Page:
I’m continuing to spend days with dreary slate skies going through old boxes of stuff, tossing and scanning and reducing.  Much to my surprise, going through tens of thousands of photos wasn’t quite the walk down memory lane I expected.  I loved revisiting my children as toddlers; photos of my parents then younger than I am now; fancy birthday parties when I was four and decked out in numerous layers of petticoats and lacy white gloves.  Yet it was bittersweet too:  wistfulness about so many people gone, so many wonderful experiences and travels now in the past, unlikely to be repeated.  I am grateful for it all yet it was simply an archeologist’s documentation of a life spent, and the knowledge that realistically, there are more years behind me than there will ever be ahead of me.  It was terribly disconcerting to find pictures and even names of people who must have meant something to me once upon a time, but that I could no longer  remember or place, nor recall just why they were relevant to my life in the first place.

I wasn’t expecting to find a box that my mother must have saved: correspondence from 1972 – 1973 when I spent a gloriously adventurous year in Israel as an 11th grade high school exchange student, far far away from the comforts of home in America.

I made many wonderful Israeli friends that year.  It was also the first time (I thought I) fell in love.  Reading the letters my boyfriend wrote me all throughout the first year after I returned to the US to finish high school was quite a revelation, although not the rose-colored one I’d imagined.

Anyone who knows me would say that I am a strong person:  strong-willed, opinionated, focused, independent.  They would be shocked to know what a doormat I became when I fell under the spell of this young man.  I won’t get into the sordid details here, but reading the letters with a distance of time and space (42 years and 7,000 miles!) provided me with an emotional and physical objectivity that wasn’t possible back then, and suddenly I was gobsmacked by how I not only did not recognize his controlling and abusive nature because I was so blindsided by my infatuation, but worse, the realization that if something like this could happen to good ol’ strong me, it could happen to anyone.  No, he did not abuse me physically; but consistently, using poisonous words, attitude, and control he rendered me a person insignificant and inferior, and into a sad state of decline and self-destruction, doubting my own sense of worth and trying so hard to become the fantasy person he demanded.  (Of course, any therapist will tell you that he didn’t do this to me – – the sickness was that I allowed it to happen.)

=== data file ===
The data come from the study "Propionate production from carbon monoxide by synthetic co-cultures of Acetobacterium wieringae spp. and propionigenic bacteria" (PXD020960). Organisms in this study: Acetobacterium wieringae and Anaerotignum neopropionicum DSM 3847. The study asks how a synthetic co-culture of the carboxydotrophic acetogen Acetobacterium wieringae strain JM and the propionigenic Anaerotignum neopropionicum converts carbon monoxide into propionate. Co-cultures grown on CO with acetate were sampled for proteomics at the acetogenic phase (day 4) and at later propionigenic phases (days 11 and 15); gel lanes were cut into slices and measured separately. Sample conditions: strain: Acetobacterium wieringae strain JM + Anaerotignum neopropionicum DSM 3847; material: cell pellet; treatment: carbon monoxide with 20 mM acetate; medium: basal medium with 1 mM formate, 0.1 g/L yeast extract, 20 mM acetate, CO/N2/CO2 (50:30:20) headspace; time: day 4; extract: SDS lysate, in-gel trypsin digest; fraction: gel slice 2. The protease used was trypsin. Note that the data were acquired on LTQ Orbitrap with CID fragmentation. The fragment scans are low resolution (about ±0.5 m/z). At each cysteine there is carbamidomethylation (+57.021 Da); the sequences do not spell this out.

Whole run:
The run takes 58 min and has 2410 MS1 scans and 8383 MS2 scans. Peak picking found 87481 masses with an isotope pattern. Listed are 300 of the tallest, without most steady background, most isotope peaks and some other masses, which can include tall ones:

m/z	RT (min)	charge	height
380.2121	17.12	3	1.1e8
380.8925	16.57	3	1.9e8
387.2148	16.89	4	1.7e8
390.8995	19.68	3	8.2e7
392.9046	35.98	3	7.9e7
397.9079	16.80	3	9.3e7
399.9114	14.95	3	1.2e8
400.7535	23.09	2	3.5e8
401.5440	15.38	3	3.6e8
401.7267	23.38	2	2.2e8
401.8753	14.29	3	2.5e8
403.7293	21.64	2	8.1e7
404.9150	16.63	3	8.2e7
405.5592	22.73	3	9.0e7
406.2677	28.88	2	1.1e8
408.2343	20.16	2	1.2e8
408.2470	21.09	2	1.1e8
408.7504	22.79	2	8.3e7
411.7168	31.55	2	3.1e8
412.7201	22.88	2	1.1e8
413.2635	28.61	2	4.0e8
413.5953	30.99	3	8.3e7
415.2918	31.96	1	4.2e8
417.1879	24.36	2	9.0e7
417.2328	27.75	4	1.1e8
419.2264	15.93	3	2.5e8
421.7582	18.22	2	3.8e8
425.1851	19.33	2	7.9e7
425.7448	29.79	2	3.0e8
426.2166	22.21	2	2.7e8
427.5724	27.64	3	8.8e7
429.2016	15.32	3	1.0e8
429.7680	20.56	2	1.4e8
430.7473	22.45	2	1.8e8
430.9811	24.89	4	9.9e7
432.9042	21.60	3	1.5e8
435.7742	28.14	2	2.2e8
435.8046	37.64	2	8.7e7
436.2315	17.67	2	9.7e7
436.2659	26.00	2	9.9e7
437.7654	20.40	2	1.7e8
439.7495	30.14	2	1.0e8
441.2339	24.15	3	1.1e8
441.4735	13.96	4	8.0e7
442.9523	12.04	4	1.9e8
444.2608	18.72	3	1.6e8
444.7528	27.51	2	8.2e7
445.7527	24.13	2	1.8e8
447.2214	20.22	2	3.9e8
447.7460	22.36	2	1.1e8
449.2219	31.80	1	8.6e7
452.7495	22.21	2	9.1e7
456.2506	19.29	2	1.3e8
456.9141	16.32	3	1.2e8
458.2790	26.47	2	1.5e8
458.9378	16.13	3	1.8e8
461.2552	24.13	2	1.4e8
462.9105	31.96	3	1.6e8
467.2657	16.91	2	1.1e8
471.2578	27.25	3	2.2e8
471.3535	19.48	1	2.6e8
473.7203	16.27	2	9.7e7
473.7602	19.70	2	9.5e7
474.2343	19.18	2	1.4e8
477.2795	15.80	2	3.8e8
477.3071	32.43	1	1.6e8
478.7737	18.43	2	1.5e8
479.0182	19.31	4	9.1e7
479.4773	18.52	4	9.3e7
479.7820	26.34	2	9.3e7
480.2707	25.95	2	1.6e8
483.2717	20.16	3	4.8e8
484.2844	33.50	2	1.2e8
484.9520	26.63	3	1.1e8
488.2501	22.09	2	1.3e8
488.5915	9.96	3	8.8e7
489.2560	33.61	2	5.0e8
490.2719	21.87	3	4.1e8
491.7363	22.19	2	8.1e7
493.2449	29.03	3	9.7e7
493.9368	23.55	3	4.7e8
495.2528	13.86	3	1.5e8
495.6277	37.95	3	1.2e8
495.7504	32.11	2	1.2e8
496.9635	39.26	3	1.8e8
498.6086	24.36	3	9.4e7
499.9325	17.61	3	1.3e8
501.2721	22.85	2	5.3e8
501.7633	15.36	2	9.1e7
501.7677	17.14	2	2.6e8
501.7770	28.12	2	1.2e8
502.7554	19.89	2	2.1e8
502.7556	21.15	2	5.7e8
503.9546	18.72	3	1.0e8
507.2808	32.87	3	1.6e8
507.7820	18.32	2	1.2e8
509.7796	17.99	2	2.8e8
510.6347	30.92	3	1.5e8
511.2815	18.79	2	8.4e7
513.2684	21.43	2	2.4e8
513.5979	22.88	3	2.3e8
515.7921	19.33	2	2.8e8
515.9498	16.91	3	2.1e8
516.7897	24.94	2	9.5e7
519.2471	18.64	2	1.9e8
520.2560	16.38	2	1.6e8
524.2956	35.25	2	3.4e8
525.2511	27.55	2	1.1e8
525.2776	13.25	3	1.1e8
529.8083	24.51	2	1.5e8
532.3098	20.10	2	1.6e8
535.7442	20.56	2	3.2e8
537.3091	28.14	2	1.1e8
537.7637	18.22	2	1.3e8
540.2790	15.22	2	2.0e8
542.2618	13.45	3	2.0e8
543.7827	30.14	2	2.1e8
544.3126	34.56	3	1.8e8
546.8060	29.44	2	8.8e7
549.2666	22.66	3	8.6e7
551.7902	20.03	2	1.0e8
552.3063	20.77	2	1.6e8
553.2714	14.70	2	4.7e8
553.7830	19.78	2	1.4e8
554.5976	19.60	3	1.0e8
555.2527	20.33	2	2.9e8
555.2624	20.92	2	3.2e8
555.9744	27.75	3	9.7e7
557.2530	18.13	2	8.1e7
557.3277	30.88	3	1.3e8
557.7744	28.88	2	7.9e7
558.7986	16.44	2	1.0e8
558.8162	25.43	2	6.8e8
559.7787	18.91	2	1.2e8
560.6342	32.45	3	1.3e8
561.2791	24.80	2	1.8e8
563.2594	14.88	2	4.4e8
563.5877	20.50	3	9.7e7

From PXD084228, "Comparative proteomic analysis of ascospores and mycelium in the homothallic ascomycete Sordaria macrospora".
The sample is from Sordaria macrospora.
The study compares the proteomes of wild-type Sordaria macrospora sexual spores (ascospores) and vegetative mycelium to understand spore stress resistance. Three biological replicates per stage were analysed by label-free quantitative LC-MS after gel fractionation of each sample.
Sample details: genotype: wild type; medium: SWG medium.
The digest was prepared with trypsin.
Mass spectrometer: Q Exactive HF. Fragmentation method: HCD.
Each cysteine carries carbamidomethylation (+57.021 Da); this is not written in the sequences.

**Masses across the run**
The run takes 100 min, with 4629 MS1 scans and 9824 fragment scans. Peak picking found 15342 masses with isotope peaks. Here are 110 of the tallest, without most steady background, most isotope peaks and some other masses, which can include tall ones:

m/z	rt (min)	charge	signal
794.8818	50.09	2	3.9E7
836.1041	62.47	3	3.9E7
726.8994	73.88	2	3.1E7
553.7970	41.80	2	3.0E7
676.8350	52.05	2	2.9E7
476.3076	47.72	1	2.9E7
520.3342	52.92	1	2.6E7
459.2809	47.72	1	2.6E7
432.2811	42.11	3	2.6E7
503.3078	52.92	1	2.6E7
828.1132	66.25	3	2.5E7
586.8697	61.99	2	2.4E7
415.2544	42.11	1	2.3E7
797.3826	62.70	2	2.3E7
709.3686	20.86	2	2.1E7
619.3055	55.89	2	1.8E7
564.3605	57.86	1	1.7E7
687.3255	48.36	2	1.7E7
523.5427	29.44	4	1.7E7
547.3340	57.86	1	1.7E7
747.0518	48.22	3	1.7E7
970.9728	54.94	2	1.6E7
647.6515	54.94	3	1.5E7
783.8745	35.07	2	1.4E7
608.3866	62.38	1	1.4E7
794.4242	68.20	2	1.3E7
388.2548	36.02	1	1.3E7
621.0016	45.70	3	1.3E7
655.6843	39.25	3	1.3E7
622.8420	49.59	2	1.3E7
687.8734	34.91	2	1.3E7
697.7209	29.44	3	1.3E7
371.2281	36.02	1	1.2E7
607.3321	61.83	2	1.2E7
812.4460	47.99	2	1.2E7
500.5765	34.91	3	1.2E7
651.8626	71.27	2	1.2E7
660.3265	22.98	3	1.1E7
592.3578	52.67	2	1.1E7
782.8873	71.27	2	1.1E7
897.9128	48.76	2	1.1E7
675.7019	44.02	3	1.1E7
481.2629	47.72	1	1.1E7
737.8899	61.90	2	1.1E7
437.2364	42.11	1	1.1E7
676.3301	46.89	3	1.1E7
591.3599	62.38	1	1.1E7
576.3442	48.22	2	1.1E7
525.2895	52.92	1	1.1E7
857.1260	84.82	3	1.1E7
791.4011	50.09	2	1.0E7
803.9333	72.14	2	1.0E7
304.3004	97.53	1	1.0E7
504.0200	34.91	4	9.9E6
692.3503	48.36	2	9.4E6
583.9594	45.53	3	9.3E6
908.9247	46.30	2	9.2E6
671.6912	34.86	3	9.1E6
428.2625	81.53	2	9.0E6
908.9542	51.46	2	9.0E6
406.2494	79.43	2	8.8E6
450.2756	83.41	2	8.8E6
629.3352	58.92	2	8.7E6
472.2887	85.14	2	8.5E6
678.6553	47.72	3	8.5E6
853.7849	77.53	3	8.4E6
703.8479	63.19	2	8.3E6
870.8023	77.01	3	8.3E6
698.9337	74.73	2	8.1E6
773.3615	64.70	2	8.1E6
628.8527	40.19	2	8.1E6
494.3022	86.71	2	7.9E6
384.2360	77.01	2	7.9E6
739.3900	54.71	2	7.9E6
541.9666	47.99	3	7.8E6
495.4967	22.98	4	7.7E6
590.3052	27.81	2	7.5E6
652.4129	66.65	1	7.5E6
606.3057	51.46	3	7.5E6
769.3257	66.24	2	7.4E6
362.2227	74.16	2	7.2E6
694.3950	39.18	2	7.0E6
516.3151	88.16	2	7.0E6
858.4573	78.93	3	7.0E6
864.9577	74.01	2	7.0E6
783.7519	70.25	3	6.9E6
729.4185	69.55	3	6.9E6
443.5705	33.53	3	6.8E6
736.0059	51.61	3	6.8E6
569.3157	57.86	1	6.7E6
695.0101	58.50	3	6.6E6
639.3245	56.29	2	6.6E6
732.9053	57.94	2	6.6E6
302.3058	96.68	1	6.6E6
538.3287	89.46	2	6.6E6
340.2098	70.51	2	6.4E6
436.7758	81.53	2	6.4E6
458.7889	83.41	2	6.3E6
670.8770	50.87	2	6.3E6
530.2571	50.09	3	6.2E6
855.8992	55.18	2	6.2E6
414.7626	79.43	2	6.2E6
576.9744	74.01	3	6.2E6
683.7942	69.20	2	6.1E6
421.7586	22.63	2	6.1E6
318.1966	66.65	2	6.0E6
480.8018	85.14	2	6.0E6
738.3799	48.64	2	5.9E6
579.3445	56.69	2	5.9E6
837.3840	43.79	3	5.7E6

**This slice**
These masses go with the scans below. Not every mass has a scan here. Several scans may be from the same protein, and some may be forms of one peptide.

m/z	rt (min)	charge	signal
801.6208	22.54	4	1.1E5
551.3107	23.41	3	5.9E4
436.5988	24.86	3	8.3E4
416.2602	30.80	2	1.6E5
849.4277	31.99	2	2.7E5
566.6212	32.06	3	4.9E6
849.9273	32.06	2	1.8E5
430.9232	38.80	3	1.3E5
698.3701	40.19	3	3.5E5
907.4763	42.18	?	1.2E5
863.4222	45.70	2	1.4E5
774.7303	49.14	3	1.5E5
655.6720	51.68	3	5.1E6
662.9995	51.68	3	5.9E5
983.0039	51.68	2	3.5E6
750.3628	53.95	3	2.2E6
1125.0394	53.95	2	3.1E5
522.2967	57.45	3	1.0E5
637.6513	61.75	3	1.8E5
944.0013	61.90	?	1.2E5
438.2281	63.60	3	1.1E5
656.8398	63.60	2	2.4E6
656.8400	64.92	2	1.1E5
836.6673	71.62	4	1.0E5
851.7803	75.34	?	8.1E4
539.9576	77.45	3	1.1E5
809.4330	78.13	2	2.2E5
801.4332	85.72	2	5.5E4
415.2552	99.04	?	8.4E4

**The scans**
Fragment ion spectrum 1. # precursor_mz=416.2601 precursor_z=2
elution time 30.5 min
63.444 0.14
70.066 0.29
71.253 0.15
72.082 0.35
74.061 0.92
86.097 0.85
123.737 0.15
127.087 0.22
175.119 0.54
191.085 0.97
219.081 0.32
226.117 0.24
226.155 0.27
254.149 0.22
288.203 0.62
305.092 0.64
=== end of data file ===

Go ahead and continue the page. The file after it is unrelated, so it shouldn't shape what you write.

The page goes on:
When this young man dumped me, I was completely devastated.  Little did I realize at the time that by rejecting me so cruelly, what a huge favor he did for me.  Reading letters from one of my girlfriends from that time, I was amazed by how many polite hints which evolved to direct warnings about him she wrote to me – – all ignored because I refused to see.  I became someone so changed that my friends no longer knew me – – but I no longer recognized myself, either.

Every teenage girl has a fantasy checklist of “requirements” that she’s looking for in a boyfriend/soulmate.  Unfortunately in my case, “kindness” and “mentsch” somehow got smothered and lost behind “brilliance” and “looks.”  The good news is that when I finally felt like I could once again make myself vulnerable to another person, “kindness” and “mentsch” were at the very top of my checklist and I never again repeated that first, very horrible mistake. (Disclosure:  the man I’ve been married to for 38+ years is indeed a kind mentsch, but he’s not ugly or dumb, either.)

For so many women, abuse and cruelty from the hands and words of another becomes an unrelenting, escalating cycle.  I am so thankful that I never again allowed myself to be demeaned in this way, and that with time, I was able to learn to love myself enough to allow myself to experience what it is to be truly loved.

The letters went into our woodstove.